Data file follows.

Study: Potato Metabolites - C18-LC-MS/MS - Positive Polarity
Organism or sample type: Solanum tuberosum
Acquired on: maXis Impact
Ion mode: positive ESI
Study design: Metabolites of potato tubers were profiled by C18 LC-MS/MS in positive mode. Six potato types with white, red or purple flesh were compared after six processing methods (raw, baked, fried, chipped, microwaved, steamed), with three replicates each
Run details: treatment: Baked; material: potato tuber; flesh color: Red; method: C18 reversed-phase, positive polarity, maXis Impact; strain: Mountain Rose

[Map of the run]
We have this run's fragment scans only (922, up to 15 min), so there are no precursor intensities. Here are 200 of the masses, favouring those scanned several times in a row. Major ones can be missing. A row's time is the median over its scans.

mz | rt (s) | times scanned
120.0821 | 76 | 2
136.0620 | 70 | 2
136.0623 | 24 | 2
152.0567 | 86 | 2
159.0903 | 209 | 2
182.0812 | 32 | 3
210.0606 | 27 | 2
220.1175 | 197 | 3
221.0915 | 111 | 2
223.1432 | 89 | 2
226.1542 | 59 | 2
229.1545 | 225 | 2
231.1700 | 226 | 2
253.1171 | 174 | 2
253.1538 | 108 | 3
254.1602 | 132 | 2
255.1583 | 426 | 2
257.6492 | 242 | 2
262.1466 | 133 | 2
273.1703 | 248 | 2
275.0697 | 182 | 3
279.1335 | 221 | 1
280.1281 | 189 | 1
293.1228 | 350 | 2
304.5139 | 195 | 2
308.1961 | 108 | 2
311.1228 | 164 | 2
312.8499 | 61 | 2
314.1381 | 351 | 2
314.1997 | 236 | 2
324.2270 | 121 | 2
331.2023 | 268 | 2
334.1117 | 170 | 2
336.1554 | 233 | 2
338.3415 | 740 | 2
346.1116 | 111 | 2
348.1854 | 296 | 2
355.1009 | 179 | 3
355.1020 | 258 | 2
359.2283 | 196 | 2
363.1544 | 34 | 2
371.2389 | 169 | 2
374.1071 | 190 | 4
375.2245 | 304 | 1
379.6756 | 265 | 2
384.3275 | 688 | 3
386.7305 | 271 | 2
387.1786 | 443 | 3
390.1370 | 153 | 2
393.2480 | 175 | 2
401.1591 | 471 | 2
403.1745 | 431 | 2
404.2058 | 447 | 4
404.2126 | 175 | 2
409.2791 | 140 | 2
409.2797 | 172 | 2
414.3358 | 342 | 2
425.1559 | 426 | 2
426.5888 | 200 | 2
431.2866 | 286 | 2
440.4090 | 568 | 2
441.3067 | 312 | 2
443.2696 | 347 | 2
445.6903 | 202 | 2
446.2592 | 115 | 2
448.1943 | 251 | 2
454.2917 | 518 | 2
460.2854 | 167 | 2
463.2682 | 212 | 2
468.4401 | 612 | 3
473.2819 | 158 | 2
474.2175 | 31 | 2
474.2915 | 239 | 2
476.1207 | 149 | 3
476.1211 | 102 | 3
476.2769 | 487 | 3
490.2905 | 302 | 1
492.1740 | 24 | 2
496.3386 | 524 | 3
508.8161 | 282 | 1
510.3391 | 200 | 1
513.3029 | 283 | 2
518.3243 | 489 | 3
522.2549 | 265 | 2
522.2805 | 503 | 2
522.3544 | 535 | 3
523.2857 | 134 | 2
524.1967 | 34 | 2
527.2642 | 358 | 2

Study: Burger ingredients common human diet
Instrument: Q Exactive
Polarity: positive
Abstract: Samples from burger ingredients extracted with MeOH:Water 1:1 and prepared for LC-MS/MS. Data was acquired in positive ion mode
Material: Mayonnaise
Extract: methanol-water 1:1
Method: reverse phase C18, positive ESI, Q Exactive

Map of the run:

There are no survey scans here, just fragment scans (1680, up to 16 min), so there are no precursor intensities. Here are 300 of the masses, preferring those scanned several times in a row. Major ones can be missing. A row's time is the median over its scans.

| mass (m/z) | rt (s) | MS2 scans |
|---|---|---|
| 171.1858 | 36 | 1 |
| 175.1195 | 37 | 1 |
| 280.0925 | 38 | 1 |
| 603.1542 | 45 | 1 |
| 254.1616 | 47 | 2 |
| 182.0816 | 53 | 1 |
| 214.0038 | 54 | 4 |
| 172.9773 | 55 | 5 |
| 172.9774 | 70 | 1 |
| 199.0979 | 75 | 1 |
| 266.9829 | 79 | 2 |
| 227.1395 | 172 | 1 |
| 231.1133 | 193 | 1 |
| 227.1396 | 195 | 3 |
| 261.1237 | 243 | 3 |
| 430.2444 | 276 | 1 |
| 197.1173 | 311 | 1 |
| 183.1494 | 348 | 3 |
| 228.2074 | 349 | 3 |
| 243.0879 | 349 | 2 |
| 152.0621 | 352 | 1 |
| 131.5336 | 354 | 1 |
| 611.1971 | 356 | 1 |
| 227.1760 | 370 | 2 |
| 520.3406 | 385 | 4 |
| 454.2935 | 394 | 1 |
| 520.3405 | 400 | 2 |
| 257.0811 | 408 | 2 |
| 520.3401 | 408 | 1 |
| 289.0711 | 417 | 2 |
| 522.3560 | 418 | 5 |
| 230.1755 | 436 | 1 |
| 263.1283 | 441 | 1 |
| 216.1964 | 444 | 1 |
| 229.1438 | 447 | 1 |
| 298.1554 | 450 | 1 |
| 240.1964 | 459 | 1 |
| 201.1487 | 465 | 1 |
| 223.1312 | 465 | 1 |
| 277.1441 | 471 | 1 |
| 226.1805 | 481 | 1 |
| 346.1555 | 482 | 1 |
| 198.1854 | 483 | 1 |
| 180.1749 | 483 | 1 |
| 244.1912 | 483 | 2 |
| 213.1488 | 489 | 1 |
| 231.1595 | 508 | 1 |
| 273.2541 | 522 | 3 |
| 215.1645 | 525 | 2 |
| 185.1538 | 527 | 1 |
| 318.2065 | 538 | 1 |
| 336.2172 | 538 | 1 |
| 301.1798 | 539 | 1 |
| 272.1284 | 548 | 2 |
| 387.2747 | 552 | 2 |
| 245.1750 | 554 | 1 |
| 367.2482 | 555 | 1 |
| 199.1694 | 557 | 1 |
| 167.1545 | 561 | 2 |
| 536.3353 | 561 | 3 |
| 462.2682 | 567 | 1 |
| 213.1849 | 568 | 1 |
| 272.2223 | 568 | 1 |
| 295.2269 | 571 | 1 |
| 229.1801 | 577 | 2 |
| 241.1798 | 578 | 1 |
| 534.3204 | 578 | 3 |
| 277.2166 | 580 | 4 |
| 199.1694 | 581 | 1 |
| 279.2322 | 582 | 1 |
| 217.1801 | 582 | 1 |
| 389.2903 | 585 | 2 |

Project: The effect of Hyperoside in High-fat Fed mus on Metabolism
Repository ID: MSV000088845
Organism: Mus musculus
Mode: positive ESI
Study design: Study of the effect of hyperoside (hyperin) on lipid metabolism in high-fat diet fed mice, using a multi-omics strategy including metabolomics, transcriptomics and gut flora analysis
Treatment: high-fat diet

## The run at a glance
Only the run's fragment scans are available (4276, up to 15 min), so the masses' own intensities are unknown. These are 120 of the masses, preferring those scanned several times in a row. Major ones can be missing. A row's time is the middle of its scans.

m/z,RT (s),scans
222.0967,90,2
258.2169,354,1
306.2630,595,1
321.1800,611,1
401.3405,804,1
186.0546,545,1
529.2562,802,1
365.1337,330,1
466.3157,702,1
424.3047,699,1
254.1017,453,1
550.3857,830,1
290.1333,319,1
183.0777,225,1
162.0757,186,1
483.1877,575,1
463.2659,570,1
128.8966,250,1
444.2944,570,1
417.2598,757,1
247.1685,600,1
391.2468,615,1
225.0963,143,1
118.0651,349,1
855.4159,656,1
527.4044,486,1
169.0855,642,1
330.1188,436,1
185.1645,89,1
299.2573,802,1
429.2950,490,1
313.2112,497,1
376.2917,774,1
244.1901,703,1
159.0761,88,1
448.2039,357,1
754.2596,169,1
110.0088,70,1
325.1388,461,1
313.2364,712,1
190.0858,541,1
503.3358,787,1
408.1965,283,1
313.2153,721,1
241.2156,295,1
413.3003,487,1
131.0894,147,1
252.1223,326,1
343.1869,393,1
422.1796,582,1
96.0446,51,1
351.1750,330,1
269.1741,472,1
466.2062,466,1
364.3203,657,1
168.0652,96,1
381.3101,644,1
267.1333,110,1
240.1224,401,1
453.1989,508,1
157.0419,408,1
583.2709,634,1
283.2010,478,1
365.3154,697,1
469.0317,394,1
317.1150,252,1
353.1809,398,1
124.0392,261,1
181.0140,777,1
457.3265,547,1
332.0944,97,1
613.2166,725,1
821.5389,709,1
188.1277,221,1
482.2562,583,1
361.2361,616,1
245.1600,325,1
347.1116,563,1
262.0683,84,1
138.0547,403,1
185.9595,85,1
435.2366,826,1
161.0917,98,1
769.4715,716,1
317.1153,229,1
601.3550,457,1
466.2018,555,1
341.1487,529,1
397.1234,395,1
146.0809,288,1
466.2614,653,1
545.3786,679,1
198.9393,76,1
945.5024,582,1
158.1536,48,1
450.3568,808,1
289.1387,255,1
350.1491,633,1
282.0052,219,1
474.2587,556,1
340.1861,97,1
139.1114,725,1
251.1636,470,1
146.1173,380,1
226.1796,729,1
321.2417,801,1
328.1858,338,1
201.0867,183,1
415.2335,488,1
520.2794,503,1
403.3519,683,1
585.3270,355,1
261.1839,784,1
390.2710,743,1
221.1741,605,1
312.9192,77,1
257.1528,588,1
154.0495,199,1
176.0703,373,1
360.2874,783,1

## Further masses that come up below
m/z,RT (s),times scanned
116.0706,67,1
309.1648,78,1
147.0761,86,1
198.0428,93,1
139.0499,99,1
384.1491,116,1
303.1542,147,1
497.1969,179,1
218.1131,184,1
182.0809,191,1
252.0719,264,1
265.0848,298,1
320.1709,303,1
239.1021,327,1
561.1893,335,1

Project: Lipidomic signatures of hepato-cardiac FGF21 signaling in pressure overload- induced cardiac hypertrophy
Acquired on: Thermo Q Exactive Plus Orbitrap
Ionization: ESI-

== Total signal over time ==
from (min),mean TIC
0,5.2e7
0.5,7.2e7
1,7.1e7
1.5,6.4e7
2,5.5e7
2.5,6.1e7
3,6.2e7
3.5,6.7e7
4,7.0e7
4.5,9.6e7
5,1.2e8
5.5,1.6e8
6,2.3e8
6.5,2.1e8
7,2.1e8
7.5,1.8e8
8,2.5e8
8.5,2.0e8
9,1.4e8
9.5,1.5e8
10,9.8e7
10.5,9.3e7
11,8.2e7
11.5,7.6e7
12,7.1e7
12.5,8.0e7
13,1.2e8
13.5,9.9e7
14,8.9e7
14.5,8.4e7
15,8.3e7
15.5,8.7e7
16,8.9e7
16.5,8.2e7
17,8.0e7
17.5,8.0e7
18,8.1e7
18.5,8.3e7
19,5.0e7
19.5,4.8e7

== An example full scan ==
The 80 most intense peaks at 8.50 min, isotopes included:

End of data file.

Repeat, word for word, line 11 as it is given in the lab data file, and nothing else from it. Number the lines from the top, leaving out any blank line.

136.0620 | 70 | 2